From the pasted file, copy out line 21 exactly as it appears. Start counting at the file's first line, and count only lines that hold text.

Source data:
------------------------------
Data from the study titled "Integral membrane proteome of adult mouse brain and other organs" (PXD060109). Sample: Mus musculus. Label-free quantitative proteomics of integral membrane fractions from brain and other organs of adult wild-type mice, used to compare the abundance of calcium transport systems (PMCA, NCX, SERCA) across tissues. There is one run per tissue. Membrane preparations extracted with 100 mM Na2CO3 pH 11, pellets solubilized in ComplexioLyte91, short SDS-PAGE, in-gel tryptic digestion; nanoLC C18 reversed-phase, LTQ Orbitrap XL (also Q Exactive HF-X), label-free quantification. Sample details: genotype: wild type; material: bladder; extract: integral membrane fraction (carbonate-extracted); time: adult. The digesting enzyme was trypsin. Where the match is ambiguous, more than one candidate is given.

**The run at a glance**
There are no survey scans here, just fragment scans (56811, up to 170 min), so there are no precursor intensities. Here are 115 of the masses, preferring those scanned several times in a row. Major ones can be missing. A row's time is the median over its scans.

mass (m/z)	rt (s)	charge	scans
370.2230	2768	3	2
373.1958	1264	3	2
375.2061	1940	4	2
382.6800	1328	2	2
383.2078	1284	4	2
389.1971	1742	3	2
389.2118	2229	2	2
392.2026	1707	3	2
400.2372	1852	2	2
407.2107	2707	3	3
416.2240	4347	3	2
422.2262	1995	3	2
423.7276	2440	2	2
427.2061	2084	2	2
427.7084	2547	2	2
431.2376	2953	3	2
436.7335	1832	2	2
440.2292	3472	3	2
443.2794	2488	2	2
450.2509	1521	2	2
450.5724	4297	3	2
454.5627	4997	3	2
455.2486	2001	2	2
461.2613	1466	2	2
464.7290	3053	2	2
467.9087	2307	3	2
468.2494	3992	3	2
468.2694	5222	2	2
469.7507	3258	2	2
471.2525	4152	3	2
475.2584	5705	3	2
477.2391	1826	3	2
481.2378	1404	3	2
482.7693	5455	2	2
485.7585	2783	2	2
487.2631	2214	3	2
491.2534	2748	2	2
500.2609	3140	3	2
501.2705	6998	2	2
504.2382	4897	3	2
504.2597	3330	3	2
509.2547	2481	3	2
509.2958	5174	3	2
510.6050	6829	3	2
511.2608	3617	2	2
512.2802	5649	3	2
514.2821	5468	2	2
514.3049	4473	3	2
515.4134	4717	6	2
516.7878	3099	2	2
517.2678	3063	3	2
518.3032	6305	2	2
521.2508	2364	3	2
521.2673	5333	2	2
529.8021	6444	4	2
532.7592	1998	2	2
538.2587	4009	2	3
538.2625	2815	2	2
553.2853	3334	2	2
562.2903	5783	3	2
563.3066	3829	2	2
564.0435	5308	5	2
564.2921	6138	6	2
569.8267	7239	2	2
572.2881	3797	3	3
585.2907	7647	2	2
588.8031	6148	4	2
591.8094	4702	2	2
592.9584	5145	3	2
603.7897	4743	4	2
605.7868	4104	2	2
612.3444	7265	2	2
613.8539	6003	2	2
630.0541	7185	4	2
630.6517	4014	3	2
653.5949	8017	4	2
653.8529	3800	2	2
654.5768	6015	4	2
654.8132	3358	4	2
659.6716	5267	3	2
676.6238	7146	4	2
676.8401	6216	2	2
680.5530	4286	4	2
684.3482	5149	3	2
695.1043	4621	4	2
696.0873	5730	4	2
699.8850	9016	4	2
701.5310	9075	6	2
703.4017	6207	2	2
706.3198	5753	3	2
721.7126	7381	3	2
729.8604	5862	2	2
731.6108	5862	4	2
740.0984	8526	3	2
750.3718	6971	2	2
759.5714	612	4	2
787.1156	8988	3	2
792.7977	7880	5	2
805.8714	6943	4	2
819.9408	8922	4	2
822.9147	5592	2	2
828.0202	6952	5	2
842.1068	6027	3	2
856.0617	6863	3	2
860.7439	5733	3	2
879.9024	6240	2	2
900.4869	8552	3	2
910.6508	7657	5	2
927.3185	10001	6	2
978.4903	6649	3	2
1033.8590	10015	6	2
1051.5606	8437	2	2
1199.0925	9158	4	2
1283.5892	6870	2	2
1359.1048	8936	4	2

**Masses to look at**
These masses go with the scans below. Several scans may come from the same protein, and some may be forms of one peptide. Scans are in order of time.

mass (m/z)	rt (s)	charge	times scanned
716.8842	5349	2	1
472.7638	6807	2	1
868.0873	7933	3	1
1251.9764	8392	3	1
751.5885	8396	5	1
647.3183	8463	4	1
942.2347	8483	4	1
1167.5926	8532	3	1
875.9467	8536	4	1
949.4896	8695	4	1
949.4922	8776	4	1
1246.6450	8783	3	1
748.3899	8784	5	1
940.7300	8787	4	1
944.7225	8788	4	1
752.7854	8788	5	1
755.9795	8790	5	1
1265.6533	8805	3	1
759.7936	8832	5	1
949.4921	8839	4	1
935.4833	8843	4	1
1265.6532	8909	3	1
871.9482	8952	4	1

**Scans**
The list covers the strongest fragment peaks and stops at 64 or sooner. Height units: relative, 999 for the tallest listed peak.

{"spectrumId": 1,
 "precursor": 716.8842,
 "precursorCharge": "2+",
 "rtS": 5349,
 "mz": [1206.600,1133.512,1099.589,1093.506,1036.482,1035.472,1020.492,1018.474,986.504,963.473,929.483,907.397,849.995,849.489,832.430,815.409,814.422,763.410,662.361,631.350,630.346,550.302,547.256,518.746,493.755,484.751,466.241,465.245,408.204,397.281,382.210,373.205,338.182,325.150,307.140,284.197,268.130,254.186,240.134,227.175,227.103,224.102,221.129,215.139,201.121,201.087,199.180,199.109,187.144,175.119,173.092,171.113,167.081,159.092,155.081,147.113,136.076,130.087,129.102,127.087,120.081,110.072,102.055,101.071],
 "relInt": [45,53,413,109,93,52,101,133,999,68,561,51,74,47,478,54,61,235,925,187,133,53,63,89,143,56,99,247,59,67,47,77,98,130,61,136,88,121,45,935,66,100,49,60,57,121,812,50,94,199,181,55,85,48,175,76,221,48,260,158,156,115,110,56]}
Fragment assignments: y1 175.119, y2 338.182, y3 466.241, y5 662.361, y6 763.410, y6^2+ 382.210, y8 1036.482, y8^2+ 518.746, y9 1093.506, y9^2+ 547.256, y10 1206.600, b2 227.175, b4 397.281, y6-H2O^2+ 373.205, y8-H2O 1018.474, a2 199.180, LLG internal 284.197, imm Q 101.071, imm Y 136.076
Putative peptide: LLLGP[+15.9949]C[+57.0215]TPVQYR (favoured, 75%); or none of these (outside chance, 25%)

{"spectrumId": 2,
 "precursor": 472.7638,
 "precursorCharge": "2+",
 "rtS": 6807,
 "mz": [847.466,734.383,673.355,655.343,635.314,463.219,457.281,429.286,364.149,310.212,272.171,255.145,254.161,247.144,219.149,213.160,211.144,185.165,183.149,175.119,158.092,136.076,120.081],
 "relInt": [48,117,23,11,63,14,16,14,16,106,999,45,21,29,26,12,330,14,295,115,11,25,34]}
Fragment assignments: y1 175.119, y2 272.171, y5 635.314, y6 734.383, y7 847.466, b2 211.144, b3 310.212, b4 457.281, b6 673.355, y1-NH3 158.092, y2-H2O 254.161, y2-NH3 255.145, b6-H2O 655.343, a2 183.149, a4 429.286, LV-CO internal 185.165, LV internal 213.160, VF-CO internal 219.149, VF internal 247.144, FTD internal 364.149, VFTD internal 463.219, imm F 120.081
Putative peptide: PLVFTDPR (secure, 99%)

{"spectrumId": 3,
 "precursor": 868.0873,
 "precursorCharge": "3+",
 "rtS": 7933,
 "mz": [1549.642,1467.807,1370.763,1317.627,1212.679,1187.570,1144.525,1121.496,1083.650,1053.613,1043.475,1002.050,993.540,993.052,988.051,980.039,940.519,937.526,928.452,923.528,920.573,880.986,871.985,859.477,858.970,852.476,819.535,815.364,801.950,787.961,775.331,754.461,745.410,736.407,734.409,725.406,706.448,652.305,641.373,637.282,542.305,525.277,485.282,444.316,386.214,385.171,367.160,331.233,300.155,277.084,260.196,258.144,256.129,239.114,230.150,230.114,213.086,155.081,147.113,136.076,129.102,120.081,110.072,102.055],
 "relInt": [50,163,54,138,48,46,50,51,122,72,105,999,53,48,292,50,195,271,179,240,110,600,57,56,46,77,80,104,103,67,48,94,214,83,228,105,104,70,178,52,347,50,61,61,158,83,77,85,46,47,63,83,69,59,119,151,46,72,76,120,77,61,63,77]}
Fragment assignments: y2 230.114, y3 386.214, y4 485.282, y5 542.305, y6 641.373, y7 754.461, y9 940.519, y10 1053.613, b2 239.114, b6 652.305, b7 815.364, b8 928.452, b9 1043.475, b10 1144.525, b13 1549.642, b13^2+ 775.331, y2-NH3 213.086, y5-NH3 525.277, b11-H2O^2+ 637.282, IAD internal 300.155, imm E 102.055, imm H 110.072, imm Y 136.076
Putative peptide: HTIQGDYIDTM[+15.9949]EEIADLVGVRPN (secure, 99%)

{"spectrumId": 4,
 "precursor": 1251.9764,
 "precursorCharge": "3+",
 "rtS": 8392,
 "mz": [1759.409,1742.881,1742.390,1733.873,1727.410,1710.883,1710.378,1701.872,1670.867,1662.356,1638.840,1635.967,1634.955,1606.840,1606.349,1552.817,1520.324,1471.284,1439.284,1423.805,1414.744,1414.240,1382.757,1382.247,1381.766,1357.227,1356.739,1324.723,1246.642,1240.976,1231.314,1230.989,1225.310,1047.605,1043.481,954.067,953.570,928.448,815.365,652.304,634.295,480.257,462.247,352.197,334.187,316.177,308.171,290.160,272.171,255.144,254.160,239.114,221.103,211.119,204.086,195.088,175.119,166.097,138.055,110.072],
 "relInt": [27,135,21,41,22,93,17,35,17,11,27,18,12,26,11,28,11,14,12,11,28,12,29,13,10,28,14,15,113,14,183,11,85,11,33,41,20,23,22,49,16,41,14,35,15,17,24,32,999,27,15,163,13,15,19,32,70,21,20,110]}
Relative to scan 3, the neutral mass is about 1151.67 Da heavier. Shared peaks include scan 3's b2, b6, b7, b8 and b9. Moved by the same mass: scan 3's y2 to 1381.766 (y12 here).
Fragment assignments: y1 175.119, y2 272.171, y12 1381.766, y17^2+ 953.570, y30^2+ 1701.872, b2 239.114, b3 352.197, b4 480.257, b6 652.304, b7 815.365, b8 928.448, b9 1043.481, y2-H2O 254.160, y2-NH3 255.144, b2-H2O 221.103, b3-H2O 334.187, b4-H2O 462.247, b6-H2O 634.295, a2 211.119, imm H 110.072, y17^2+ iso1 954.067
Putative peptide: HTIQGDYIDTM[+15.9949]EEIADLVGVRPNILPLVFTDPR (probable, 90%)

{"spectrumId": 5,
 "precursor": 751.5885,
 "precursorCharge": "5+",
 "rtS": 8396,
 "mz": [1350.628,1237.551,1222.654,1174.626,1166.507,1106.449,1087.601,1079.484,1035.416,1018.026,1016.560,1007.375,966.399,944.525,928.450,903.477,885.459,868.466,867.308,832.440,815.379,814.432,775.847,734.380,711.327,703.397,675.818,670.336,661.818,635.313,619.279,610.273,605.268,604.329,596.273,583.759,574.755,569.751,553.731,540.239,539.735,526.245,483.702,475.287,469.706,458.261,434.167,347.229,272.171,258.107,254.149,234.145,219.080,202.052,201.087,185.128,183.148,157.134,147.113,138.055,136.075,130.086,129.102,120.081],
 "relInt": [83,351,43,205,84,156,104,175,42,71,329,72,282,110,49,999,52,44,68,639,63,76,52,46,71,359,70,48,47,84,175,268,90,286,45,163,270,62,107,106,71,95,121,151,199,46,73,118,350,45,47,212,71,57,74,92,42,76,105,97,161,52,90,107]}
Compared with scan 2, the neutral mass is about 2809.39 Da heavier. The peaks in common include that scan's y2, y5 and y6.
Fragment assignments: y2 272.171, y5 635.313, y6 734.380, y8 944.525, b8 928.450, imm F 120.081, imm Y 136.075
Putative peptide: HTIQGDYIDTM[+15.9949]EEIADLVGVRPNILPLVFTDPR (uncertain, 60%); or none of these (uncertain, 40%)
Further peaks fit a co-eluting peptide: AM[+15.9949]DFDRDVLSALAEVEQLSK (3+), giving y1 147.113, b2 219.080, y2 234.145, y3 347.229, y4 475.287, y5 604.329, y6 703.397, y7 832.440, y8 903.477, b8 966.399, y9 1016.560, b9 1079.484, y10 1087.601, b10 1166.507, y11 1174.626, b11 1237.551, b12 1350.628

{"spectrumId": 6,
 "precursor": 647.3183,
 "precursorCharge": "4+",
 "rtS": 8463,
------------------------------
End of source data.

436.7335	1832	2	2